While taking pictures for a night sky timelapse video, astrophotogrpaher Babak Tafreshi got a surprise in his field of view: a tumbling satellite! He made a special video to highlight it:
Pretty neat. A lot of people aren't even aware that satellites are visible at night at all, but really on any given night dozens of satellites can be visible passing through the sky; in fact the space station is so bright it's actually now the third brightest object in the sky, surpassing even Venus.
The satellites come in a lot of flavors: communications, military, scientific, even old rocket boosters abandoned in orbit after their job was done. Sometimes those satellites have to maintain a specific attitude, or angle, as they orbit the Earth, but not all of them do (especially those boosters). These can tumble end over end, and so their brightness changes as we look at them. They shine by reflecting sunlight, so when we see a long booster end-on it's fainter than when we see it from the side. As they tumble, then, they brighten and fade.
That's what Babak caught here. I don't know what satellite he's seeing, but clearly from its behavior it's tumbling as it orbits [UPDATE: Babak told me that it's been identified as a Cosmos 2364, a defunct navigation satellite, and it's most likely rotating, not tumbling, and the change in brightness is due to how sunlight is reflecting off its solar panels]. I've seen this myself many, many times and it's fascinating to watch. In this time lapse it's sped way up, of course, so it's more stately when you see one by eye.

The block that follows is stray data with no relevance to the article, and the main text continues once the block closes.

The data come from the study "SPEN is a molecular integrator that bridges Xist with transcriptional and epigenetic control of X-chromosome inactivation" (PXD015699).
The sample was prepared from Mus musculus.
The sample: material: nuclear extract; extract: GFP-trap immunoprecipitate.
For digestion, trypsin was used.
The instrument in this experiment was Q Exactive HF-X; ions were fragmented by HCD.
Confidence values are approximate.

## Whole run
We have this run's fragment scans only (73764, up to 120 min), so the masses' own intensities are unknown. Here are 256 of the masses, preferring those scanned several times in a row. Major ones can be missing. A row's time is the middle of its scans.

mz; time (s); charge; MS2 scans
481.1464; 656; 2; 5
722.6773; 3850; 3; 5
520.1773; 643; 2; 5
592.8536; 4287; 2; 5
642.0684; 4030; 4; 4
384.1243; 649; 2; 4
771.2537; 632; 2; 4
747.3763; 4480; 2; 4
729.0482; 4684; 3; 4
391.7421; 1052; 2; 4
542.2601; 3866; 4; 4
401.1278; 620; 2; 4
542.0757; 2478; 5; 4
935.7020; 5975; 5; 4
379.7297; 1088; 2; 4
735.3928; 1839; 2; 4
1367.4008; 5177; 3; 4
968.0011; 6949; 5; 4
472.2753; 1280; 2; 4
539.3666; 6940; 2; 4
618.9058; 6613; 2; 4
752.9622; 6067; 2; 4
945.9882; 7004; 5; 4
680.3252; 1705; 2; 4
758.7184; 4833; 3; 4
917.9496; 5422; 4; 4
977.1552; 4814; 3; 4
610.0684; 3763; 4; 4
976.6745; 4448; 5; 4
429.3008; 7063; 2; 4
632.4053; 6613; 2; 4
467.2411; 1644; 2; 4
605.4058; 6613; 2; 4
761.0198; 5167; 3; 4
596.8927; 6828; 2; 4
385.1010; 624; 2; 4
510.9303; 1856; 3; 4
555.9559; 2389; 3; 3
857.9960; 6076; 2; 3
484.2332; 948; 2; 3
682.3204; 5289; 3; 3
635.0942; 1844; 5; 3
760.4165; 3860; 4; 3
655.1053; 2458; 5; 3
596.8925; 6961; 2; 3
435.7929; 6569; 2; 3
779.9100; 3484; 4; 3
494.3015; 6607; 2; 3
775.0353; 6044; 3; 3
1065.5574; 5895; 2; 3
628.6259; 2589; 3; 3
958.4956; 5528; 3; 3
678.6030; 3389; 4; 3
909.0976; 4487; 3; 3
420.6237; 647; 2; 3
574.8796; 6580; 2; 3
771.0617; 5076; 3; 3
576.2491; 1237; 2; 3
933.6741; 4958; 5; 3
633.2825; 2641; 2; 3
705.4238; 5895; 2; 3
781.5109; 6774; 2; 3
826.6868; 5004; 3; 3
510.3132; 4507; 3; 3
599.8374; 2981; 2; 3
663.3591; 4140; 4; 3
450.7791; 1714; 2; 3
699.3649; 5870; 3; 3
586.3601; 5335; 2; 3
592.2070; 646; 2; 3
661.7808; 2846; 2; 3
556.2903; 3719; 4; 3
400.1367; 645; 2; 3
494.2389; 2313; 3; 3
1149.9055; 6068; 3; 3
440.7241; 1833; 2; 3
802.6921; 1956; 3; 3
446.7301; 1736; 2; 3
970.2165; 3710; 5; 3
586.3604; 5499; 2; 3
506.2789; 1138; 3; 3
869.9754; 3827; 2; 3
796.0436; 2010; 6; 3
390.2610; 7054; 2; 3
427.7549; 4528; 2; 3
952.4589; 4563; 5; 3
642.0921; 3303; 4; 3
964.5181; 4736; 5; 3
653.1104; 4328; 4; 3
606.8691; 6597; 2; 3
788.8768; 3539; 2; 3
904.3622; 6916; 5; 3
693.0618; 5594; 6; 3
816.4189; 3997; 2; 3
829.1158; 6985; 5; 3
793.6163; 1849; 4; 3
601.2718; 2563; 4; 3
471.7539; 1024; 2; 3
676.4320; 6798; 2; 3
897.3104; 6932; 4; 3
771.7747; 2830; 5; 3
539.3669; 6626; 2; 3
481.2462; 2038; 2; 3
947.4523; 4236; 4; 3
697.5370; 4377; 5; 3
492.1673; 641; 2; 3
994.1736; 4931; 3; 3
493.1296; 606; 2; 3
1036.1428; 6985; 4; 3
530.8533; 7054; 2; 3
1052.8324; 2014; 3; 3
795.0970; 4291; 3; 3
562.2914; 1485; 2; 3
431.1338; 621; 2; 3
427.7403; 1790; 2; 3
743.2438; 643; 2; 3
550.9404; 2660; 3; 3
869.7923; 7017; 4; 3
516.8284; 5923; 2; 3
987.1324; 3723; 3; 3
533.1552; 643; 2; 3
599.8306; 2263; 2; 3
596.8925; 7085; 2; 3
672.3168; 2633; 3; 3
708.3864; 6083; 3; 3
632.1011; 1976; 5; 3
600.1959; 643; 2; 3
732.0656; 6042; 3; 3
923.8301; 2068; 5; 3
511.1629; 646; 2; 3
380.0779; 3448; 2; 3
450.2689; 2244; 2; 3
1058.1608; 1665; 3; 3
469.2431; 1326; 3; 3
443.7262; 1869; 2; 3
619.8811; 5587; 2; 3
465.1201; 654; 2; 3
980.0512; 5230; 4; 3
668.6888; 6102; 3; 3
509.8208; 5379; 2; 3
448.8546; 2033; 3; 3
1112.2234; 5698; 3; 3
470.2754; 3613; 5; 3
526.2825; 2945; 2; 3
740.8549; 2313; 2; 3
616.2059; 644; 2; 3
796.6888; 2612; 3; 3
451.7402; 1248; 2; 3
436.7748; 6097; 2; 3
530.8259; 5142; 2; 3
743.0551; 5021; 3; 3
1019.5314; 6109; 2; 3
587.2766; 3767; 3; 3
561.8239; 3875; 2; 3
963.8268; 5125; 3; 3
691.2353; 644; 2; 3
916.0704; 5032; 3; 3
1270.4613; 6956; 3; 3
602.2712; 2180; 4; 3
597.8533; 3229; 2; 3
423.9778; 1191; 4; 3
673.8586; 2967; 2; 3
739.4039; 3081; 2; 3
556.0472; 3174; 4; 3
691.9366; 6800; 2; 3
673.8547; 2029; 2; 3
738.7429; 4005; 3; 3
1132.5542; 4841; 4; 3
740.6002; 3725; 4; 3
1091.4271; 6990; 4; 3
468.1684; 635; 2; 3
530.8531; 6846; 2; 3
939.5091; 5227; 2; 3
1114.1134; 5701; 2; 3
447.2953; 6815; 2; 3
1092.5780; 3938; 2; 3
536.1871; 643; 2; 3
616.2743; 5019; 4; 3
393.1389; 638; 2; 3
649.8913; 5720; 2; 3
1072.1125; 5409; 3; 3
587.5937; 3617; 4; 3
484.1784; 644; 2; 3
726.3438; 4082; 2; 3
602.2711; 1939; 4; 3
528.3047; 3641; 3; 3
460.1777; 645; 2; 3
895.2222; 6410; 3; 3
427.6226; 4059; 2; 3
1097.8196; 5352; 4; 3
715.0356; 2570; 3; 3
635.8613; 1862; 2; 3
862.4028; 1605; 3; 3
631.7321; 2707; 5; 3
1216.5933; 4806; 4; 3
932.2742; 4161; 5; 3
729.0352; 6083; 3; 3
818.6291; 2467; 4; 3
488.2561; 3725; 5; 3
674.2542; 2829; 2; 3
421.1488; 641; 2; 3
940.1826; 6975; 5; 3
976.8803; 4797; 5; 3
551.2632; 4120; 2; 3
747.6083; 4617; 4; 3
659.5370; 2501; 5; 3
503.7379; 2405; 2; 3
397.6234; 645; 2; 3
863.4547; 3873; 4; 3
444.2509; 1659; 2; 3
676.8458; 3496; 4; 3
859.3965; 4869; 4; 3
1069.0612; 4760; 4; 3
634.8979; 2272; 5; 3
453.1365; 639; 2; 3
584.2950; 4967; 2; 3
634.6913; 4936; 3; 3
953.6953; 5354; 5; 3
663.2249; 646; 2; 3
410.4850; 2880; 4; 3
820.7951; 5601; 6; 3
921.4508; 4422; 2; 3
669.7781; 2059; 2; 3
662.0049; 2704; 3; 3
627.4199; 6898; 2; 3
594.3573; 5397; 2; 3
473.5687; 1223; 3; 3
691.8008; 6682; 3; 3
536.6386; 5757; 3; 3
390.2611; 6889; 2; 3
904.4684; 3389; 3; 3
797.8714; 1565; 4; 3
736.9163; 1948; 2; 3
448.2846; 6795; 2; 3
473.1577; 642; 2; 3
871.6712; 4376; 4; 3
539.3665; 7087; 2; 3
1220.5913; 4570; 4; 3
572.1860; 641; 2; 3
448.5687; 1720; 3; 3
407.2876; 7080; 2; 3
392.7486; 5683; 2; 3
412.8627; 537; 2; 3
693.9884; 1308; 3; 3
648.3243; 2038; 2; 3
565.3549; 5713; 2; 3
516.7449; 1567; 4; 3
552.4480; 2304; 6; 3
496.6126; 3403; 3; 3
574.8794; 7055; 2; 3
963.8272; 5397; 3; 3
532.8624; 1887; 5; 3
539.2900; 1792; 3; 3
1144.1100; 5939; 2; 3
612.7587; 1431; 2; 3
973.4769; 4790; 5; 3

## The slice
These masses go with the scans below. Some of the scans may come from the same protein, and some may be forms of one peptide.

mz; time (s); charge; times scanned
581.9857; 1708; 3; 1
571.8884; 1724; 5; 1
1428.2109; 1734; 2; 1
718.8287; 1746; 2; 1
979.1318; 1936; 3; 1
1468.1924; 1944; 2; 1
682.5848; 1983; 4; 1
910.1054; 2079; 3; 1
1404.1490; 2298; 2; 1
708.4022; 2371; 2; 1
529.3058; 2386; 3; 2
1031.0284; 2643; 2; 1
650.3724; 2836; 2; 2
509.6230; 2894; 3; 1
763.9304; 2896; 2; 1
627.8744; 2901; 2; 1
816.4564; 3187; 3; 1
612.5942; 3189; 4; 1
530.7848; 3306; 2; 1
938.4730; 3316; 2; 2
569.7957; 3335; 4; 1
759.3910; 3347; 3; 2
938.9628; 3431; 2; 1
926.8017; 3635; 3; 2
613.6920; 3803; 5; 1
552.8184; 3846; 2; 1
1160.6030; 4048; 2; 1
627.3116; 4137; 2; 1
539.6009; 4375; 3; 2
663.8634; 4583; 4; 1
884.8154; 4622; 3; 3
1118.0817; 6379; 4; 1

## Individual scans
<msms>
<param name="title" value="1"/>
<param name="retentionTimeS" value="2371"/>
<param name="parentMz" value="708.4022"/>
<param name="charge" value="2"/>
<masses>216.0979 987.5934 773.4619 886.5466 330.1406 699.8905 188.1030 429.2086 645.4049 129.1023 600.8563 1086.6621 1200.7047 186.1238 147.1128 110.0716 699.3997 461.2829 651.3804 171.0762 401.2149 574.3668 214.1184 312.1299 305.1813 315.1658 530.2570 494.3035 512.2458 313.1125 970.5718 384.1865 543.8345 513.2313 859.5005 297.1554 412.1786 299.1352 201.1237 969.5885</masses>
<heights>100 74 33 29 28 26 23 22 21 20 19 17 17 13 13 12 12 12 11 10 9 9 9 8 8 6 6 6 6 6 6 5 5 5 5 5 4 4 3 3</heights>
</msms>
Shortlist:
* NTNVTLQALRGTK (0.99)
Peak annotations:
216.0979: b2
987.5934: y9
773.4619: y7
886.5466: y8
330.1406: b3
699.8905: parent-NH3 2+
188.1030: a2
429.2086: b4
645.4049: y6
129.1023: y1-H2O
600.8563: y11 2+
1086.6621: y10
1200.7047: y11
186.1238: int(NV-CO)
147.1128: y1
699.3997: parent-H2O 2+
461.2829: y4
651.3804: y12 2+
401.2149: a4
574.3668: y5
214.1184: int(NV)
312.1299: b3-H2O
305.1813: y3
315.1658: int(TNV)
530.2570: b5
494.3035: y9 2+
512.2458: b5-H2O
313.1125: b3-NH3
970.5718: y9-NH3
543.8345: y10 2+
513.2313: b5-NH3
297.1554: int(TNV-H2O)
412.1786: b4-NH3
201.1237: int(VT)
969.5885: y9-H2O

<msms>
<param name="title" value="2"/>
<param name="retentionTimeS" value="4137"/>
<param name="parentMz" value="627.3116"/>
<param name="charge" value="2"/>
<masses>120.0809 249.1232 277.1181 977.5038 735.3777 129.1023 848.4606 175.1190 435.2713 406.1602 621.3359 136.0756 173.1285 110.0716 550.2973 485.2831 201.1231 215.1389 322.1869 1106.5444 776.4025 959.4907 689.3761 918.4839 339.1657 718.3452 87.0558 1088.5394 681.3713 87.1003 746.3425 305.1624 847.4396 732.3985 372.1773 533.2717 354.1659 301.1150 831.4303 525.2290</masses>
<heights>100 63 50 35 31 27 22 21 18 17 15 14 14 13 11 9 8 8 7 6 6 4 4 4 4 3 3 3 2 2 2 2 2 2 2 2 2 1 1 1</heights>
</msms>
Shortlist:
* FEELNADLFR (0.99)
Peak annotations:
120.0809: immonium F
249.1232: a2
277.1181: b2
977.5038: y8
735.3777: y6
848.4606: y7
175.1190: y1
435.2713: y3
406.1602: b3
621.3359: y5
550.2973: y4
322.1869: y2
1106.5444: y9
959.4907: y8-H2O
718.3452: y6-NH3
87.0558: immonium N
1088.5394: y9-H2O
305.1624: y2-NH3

If you want to see satellites yourself, then I always suggest Heavens Above, which is my go-to site to find out what's up. Just enter your latitude and longitude (you can get them from Google Maps, for example) and off you go! They're also easy to photograph, too (check the Related Posts below for more). It's fun, and actually pretty cool: you can get pictures of things screaming around the Earth at tens of thousands of kilometers per hour! And all you need is an inexpensive camera and a tripod.
And you don't even need that to enjoy them. Just go outside at the right time, face the right direction, and look up. That's all it takes.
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- Shooting satellites, new and old
- The Shuttle, the Station, and Orion